China sums up achievements on legal system in past decade, outlining strength of whole-process people's democracy
Published: Apr 25, 2022 10:19 PM
Photo: VCG

Photo: VCG

The Publicity Department of the Communist Party of China (CPC) Central Committee on Monday summed up China's achievements in building the legal system over the past decade, stressing that the country has seen a significant increase in the number of laws and amendments, and that while the legal system is becoming more complete, whole-process people's democracy has also been brought to the fore in the form of public participation in legislation.  

Experts said that the development of China's legal system reflects the CPC's emphasis on public opinion. Unlike some Western countries, where discussion and consultation lead to division, China's whole-process democracy resolves differences and unites society. 

From the 18th CPC National Congress (November 2012) to the 34th session of the 13th National People's Congress(NPC)Standing Committee that closed on April 20, 2022, the NPC and its Standing Committee have enacted 68 new laws, revised 234 laws and issued nine legislative interpretations, with 292 laws currently in effect, Xu Anbiao, a vice-chairman of the Legislative Affairs Commission of the NPC Standing Committee, said at a briefing. 

"Compared with the previous decade, the number of new laws enacted has increased by one-third, the number of laws amended has nearly tripled, and the adoption of decisions on legal issues and major issues has increased by a factor of 1.5," Xu said.  

In the past decade, China introduced its first Civil Code, which took effect in 2021. Basic and comprehensive laws have been enacted in key areas such as cybersecurity, biosecurity, public health and environmental protection.

China has basically formed a national security legal system adapted to the strategic security environment, legislative officials with the NPC Standing Community said on Monday. They said the top legislature has introduced and revised more than 20 laws related to national security, and the enactment of the National Security Law in 2020 has put Hong Kong society back on track.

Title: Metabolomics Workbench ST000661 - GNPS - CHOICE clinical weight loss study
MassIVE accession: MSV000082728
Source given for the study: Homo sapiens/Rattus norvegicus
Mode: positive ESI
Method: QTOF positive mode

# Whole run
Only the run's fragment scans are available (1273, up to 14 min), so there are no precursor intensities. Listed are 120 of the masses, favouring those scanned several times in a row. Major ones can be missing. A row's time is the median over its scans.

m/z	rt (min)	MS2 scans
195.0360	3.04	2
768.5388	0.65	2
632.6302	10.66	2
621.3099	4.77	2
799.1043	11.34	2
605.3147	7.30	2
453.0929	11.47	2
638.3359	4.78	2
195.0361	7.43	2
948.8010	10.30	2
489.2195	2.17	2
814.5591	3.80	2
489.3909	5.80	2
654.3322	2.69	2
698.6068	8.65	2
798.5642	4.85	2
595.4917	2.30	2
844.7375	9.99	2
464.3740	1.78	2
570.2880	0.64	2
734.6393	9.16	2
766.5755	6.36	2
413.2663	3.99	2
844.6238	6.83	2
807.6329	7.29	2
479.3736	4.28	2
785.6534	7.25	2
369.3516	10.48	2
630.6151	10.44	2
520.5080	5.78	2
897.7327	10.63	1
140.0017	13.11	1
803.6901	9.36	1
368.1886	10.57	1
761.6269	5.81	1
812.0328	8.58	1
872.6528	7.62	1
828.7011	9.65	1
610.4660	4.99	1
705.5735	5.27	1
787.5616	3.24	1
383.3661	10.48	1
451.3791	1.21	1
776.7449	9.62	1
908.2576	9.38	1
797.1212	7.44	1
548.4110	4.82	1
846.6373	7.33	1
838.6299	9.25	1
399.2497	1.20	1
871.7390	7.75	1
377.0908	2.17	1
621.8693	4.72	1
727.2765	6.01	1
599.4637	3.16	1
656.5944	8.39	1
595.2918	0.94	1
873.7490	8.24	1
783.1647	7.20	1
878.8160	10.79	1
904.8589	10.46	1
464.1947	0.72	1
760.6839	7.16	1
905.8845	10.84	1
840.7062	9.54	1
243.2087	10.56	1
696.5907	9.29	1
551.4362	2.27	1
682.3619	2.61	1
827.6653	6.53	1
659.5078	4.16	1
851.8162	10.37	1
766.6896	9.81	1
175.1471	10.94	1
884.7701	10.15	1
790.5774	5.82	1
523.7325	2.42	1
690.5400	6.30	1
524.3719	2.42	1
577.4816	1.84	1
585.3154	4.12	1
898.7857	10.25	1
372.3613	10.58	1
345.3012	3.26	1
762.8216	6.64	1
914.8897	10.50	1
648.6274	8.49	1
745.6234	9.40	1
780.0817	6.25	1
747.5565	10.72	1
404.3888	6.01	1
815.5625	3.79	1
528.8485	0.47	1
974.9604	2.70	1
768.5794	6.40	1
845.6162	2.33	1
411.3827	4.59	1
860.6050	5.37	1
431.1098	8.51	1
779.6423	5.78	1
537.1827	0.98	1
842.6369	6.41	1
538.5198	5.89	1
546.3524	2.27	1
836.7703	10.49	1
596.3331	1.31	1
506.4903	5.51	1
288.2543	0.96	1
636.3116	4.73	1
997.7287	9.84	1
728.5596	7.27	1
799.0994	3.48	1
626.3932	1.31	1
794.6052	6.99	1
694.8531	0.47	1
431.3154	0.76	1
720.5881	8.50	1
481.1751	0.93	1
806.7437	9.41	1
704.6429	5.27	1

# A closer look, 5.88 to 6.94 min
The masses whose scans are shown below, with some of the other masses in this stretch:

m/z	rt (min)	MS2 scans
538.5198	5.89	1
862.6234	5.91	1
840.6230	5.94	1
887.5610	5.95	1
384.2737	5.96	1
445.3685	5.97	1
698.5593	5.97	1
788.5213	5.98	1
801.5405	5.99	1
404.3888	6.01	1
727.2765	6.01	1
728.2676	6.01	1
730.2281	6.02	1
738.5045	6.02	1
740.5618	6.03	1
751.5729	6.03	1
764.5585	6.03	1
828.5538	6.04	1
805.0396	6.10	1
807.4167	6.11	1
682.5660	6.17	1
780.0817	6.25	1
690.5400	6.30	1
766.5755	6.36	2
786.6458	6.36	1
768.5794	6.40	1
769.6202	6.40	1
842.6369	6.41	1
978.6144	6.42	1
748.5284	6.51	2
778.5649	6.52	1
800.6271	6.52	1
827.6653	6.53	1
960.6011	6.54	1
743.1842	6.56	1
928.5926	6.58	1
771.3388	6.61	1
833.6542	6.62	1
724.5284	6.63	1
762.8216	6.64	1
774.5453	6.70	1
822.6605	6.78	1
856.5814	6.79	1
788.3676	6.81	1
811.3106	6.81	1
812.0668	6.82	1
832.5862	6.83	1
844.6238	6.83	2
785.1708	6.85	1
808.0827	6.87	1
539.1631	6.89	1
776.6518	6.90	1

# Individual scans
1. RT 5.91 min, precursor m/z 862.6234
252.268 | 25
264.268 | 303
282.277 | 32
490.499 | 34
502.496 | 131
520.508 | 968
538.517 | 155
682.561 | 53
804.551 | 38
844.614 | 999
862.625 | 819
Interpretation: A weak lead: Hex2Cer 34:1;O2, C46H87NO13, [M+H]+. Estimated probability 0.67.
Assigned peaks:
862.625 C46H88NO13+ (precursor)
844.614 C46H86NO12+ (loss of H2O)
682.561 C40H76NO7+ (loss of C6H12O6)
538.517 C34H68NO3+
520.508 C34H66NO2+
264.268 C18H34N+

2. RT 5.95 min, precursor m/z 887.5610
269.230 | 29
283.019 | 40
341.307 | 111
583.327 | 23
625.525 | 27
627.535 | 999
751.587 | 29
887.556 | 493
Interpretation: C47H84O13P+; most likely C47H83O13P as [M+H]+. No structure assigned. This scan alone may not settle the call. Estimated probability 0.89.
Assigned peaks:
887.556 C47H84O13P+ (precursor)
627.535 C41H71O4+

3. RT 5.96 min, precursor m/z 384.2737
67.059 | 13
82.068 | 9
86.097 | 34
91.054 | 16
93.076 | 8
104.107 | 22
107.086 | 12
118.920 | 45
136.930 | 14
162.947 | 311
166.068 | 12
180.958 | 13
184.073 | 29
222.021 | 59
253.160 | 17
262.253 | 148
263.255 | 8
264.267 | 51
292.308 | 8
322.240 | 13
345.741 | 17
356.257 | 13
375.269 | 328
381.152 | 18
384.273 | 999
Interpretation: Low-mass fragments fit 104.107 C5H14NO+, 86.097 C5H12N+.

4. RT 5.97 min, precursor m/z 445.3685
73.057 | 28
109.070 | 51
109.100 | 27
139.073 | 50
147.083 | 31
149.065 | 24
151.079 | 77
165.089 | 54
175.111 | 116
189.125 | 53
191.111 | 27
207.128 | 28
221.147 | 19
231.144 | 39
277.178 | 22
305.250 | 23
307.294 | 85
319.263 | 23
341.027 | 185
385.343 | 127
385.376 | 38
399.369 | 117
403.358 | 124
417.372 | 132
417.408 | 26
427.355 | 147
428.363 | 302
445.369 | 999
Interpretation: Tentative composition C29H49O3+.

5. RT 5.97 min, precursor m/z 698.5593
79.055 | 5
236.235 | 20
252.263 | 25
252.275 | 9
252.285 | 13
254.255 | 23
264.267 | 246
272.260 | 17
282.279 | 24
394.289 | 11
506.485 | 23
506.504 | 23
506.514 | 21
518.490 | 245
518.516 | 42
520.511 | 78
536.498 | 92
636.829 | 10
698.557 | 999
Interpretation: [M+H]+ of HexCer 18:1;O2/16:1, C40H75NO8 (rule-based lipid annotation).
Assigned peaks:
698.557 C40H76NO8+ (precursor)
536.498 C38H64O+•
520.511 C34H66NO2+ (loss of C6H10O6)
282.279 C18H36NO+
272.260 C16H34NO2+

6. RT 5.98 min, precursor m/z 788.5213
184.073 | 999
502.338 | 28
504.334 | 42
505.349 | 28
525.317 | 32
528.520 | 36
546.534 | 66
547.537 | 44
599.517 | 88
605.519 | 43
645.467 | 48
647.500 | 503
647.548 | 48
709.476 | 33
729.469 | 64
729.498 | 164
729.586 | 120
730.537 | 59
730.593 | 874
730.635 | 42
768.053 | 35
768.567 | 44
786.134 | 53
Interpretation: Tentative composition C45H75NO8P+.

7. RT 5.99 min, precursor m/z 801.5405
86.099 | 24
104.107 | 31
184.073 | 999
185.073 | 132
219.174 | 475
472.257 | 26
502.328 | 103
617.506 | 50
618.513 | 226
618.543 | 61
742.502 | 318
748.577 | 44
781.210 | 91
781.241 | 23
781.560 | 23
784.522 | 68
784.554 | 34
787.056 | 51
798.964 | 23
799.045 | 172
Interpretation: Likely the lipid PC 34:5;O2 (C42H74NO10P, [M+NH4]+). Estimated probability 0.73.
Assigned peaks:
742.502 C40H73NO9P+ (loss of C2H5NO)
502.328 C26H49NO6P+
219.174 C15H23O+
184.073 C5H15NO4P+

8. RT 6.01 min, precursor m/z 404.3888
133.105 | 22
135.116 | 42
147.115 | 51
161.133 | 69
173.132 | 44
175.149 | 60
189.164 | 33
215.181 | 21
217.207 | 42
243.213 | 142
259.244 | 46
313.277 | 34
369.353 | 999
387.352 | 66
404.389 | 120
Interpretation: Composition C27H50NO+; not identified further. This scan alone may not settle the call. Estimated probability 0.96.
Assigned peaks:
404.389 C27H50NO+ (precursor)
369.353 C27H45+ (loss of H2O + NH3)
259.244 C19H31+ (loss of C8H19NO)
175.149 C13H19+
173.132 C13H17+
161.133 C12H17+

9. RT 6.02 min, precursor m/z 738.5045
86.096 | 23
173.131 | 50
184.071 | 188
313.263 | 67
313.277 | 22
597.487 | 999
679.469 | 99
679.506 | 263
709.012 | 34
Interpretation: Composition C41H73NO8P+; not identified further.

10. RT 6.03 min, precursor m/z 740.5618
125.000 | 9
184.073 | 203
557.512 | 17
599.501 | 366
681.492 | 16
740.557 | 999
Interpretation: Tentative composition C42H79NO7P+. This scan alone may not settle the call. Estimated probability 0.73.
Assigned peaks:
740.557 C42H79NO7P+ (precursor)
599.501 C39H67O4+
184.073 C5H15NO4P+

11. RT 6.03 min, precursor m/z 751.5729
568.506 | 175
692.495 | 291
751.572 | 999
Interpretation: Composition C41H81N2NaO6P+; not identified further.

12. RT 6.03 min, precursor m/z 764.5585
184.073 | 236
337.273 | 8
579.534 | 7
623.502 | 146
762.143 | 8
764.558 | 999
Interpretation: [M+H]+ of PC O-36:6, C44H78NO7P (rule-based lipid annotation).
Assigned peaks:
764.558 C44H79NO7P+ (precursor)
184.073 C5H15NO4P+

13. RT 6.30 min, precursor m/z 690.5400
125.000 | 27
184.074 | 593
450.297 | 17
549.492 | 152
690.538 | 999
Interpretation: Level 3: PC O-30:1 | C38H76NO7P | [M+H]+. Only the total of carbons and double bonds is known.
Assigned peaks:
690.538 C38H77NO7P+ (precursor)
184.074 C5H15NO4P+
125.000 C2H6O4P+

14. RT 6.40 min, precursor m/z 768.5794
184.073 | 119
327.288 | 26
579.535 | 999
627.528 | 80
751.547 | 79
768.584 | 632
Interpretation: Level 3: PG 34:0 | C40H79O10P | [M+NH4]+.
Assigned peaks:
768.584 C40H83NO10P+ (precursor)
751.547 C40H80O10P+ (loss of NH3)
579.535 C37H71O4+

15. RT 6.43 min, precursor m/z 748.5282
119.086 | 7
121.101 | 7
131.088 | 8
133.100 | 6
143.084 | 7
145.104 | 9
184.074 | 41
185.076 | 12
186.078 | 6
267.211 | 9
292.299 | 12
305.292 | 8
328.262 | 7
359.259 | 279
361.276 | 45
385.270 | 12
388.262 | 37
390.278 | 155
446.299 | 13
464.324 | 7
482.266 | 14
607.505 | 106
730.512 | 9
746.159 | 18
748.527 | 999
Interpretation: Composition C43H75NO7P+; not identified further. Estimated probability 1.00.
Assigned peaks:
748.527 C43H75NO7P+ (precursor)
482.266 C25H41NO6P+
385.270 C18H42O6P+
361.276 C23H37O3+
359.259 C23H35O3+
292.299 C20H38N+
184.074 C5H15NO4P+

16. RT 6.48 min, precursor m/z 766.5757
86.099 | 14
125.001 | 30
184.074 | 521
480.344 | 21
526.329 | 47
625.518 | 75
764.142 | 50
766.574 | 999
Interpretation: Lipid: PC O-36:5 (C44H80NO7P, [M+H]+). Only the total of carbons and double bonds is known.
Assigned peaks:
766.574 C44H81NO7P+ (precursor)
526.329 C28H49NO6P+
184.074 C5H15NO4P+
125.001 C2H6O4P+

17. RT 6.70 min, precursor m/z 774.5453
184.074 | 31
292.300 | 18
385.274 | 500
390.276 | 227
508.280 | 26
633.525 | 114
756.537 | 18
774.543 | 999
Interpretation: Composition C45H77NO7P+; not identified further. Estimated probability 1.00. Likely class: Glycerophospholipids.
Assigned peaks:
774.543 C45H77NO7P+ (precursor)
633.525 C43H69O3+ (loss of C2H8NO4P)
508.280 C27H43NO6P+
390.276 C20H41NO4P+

Even more noteworthy is the progress China has made in listening to public opinions. Legislative officials said on Monday that public opinions were solicited on 205 draft laws, with more than 1.19 million people participating and 3.5 million comments made over the past decade.  

China's legislation development in the past decade Graphic: Deng Zijun and Xu Zihe/GT

China's legislation development in the past decade Graphic: Deng Zijun and Xu Zihe/GT

Song Luzheng, a research fellow at the China Institute of Fudan University, believes that the improvement in the quantity and quality of China's legislation shows the country attaches great importance to public opinion, and Chinese citizens fully enjoy the right to know about and make suggestions on the formulation and revision of China's laws. 

In March 2011, then Chinese top legislator Wu Bangguo announced that a socialist system of laws with Chinese characteristics had been established "on schedule," representing a "major milestone" in history. 

Yang Weidong, a law professor with the Chinese Academy of Governance, told the Global Times on Monday that scientific legislation is the key in building a society ruled by law. While the proportion of new laws has increased over the past decade, China has also attached great importance to adapting previous legislation to new situations and requirements. 

The expert said that besides scientific legislation, China also put an emphasis on democratic legislation. "Legislation involves the regulation of interests, so it requires public participation."

Chinese legislative officials said that in the past decade, more than 130 draft laws received comments from the public through 22 legislative contact stations at the community level.  

Taking Suzhou as an example, Yang said that some communities in the East China city even extended the right to make suggestions directly to each household. "By scanning the QR code on their home plate number, a page for proposing legislation will appear."

Yang said that with the development of science and technology, soliciting opinions can be realized through the internet. For some major events, there will be regular in-person symposiums.  

These open and democratic mechanisms have increased the channels and frequency of upward reflection by the people, so that the laws formed and revised are easier for the people to understand and abide by, Yang said. 

However, the lack of heated debate on the surface of these mechanisms has attracted much Western confusion and discredit. Experts said that this is due to the fact that in China, consensus building and legal policy formation are two different stages in the whole-process democracy, while in the West, they are integrated into one.  

Consensus building in China is also a very intense collision of views and interests, and many policies also take a long time to formulate, Song said. "Many of the votes passed easily because the debate was over long before the vote began."  

The draft of China's Property Law began in 1993, and it was not reviewed until December 2002. In 2005, the draft was released to the public to solicit opinions again. It was then reviewed six times and finally passed in 2007 with 2,799 votes in favor, 52 against and 37 abstentions.  

"Some Western media and politicians only saw the high number of votes but failed to see the 14-year democratic search for consensus," Song said.   

"The advantage of China's whole-process democracy lies in its process and results, which do not represent any interest group but the whole nation. So it was able to resolve differences, heal divisions and bring society together," Song said.